Could select special cases (i.e. handicapped walker, bike rider/walker, etc.).
Students will find the mean, median, mode, & range (maximum rate & minimum rate) of the data set. (use student worksheet page 2)Â
The classroom distance most likely will not be the same distance as the actual street distance. (use student worksheet page 2)Â Â Â Students will calculate the time needed for each classroom walker (and for any other walk rates not associated with the actual crosswalk distance)Â to actually cross the street at the rate determined in Data Set Collection step 1. Â Students may use onestep equation solving skills to do this or they may use: Â Â t = d/t
Â
Application/Discussion
1.)Â What are characteristics of a pedestrian crosswalk light system?
(Suggested crosswalk characteristics)
Do Not WalkÂ â€“ pedestrian orangehand signal
Walk â€“ white light walking figure pedestrian signal
Walk soon to end warning â€“ orangeblinking hand signal (may have seconds count down)
Assumption: walkers will not start across when the warning signal is blinking.
Assumption: calculating only for walkers who have stepped out on the white signal but then the signal changes to blinking before the next step.
2.)Â Would it be best to use the time needed for the fastest walking rate to cross the street for the BlinkingHand time length? The slowest rate? The average rate?
3.)Â Â View the three pedestrian simulations simulating a long, short, & mean blinkinghand time.Â (simulation courtesy of University of Nebraska, Lincoln)
Discuss pros/cons of each simulation.Â
Guide students to these observations.
Short Time:Â based on the maximum walk rate â€“ results in the shortest blinkinghand time:Â Vehicle traffic has the least amount of delay but many pedestrians at risk of not getting across safely.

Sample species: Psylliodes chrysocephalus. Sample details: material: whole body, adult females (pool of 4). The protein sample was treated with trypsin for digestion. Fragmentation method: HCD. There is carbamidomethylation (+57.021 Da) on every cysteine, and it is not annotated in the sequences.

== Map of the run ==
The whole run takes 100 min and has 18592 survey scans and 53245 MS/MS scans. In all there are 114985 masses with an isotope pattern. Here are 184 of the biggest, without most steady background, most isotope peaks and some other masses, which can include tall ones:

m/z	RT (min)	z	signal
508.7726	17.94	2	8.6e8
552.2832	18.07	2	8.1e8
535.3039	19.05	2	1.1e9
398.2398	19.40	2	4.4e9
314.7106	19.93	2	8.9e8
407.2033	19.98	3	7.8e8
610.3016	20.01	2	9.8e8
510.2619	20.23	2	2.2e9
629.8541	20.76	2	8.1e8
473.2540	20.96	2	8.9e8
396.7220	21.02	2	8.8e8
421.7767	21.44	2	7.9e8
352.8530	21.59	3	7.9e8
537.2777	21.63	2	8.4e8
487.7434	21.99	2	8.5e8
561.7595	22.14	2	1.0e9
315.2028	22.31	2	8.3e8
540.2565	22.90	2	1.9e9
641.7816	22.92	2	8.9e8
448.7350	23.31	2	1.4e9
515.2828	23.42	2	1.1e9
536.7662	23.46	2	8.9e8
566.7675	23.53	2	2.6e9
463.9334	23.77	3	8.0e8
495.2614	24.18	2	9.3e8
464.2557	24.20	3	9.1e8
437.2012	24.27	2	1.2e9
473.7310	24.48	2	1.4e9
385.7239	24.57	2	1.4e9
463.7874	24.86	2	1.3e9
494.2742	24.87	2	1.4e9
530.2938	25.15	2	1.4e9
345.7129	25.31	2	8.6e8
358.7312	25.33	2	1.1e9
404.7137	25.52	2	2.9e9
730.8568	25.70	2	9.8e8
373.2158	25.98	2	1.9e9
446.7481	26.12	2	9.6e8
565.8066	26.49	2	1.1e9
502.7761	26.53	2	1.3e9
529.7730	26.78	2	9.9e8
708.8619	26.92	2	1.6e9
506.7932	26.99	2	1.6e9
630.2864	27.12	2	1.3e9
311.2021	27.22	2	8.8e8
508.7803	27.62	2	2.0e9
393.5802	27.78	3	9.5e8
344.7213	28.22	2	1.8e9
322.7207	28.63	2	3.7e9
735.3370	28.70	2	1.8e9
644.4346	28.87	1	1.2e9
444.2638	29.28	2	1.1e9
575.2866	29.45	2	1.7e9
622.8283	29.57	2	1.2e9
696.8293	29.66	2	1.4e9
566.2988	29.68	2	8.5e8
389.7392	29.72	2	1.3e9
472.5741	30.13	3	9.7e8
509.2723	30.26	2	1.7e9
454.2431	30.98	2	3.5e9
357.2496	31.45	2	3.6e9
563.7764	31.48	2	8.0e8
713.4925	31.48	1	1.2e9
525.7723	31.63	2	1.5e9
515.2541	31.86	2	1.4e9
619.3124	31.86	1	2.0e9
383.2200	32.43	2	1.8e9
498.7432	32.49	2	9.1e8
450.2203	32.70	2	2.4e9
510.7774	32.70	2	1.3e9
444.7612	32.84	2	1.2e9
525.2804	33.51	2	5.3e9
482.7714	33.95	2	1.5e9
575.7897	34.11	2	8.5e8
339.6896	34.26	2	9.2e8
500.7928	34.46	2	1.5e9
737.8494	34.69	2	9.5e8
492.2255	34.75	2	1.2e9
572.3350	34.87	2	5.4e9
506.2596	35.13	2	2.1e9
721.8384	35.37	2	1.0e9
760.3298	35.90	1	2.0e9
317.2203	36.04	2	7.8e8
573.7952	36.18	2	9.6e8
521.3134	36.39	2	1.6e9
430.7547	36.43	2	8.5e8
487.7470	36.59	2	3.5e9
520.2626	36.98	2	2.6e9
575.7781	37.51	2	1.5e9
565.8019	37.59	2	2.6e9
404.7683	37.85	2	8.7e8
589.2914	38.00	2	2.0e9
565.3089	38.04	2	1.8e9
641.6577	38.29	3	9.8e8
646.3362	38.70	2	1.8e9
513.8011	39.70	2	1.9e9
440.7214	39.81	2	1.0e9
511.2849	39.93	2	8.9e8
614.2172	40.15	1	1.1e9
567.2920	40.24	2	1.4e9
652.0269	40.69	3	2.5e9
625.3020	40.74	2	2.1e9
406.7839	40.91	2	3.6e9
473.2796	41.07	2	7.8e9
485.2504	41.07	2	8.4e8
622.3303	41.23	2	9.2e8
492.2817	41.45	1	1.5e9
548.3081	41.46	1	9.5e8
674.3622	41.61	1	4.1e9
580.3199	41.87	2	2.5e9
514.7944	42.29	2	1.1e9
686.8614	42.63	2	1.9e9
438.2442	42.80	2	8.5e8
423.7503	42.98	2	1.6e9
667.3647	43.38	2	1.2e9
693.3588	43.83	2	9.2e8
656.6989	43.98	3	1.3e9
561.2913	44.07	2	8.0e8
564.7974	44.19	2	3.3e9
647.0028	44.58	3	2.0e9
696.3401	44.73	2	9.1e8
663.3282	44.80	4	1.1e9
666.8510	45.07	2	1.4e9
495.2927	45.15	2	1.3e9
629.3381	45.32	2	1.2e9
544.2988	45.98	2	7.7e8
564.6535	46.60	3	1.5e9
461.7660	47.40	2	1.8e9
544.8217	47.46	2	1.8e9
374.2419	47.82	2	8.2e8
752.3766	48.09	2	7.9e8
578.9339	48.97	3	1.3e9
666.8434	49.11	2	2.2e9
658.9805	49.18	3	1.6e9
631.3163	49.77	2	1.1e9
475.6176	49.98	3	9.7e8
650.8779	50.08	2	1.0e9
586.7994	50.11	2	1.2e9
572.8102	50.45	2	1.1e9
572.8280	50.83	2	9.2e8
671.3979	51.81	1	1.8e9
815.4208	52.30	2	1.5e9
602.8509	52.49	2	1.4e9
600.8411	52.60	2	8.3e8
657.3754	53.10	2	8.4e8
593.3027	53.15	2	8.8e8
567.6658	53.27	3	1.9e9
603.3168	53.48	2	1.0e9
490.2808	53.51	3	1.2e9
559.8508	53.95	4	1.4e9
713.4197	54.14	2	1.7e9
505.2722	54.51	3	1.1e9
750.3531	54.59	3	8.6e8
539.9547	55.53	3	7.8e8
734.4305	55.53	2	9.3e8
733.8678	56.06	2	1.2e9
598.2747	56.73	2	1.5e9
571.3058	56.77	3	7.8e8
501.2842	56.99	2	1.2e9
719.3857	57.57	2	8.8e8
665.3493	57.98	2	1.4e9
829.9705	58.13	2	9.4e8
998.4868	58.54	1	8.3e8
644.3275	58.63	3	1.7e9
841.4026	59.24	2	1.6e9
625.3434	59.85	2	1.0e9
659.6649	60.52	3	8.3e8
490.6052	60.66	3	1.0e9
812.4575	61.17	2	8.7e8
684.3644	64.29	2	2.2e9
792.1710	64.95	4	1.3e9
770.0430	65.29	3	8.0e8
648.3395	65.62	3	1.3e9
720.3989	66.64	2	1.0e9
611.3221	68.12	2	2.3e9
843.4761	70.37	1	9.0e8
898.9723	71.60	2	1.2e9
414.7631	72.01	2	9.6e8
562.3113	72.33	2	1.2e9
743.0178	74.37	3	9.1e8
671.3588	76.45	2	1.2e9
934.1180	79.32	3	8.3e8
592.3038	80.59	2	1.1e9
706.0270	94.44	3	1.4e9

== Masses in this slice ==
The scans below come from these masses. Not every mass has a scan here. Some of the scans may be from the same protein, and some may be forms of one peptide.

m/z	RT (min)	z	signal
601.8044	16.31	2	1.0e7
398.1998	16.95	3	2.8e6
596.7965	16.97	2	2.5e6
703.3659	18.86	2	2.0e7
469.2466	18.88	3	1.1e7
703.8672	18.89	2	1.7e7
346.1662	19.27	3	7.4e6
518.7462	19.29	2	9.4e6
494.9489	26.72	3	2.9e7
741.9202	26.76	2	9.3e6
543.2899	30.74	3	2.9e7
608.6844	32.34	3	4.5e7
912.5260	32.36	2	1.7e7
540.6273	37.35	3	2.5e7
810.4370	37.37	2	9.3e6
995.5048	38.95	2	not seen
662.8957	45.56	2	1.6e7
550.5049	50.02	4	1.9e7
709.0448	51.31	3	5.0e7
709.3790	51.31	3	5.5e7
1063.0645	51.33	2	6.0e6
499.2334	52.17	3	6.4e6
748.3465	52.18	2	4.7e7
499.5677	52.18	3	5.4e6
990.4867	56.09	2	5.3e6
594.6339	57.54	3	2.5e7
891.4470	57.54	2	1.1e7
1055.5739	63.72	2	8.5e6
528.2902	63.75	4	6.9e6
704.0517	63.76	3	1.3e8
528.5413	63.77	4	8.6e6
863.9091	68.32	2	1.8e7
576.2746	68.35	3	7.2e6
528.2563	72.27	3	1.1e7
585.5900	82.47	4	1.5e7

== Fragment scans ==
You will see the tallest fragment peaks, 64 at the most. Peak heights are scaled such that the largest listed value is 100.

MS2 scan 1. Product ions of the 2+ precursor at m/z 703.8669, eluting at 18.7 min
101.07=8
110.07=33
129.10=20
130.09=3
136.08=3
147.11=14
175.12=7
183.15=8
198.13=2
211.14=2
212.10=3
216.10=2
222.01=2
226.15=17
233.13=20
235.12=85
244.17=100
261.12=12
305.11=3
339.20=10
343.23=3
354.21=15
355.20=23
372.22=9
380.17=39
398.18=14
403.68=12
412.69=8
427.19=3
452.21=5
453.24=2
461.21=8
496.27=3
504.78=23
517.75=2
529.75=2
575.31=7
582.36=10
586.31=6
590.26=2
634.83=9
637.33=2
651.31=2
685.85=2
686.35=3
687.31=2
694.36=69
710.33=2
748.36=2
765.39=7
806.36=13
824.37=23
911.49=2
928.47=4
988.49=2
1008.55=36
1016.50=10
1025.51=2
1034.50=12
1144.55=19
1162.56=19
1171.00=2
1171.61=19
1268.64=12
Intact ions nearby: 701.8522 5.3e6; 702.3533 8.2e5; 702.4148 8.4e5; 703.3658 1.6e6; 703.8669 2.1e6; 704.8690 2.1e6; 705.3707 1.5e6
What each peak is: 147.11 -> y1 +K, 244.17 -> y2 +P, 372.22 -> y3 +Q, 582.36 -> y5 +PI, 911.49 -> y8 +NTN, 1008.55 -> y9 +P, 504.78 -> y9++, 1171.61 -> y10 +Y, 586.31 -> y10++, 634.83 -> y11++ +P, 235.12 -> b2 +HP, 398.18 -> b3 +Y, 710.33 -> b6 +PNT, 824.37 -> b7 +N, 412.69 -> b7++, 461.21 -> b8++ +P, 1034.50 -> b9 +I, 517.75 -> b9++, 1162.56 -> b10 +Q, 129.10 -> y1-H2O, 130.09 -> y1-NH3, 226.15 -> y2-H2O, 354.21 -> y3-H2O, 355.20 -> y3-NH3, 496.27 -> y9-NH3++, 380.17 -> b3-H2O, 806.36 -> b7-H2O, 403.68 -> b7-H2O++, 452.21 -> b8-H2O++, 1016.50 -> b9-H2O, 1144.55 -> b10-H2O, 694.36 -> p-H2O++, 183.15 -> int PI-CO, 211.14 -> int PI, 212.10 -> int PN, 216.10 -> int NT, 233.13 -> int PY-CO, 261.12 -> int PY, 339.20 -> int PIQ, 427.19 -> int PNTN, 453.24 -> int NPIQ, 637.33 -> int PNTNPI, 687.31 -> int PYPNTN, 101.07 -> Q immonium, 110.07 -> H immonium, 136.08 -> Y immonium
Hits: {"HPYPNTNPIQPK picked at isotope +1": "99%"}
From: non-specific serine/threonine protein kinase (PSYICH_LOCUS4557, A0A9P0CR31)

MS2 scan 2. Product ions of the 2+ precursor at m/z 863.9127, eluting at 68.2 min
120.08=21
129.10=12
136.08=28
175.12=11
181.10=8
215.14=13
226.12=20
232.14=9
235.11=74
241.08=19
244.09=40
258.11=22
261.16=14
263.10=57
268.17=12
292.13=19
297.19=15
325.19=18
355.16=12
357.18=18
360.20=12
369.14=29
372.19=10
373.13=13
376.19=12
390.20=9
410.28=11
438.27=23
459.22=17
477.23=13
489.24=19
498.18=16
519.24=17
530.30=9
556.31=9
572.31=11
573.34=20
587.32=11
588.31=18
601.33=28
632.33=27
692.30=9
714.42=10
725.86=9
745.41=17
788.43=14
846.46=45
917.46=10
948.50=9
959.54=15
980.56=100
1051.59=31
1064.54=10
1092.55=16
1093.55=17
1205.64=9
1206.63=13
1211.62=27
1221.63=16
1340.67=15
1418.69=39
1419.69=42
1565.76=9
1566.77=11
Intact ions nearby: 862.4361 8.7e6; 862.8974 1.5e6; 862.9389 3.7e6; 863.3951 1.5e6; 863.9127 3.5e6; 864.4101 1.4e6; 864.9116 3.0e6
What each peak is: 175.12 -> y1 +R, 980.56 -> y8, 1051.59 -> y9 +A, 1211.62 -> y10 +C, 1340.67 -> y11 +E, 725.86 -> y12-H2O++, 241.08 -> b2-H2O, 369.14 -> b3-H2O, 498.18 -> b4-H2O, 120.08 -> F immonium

Mean Time:Â based on the mean walk rate.Â Vehicle traffic has a longer delay; some but not all pedestrians get across safely
Long Time:Â based on the minimum walk rate â€“ results in the longest blinkinghand time. Vehicle traffic has longer delay but pedestrians are able to all get across safely
What is the best rate to use for the blinking hand?Â (Best to use time needed for the minimum walking rate  safety is always most important.)
Â
Extensions
Traffic Engineers use the 85th percentile rate.Â (i.e. the 85th slowest rate for a data set of 100 rates).Â Why do they use the 85th percentile instead of the very slowest rate?
Why not give pedestrians extra time beyond the time needed for the slowest walker to cross?Â (too much delay for traffic) Â
How might the blinkinghand time be different near a:
Senior citizen homeÂ (seniors walk slower so times should be longer)
Athletic fitness centerÂ (members walk faster so times could be shorter)
Any other unique situations?
Â
ExerciseÂ (use student worksheet page 3)
Â
Suppose classroom volunteer number one lived 2 miles from school.Â What is the latest he/she can leave home and still arrive at school on time?
Students can create walking rate problems related to other situations.
When crossing at crosswalk with a traffic signal, pedestrians expect to have sufficient time to cross safely.Â
How is the rate or speed at which a pedestrian walks calculated?
How are walking rates used to determine the optimum time length for the final warning signal at a crosswalk?
Â
Needed Data:
Walking speeds of people crossing the street
Distance a person must walk to reach safety
Â Â Â Â Â Â Â Â rÂ = walker's rate or speed; Â Â Calculate usingÂ Â r = d/t
Â Â Â Â Â Â Â Â d = measure of distance to be walkedÂ Â
Â Â Â Â Â tÂ = average of the timed results
Â
Â
Data Set Collection (use student worksheet page 1)
Â Â Â Â Â Â 1.)Â Â Determine the walking rate of two sample students from the class.
Mark off a distance (d) in the classroom.
Ask the first student volunteer to walk at a normal pace.
Have two students timers time the walk with stop watches.Â Take the average of the two times to get (t).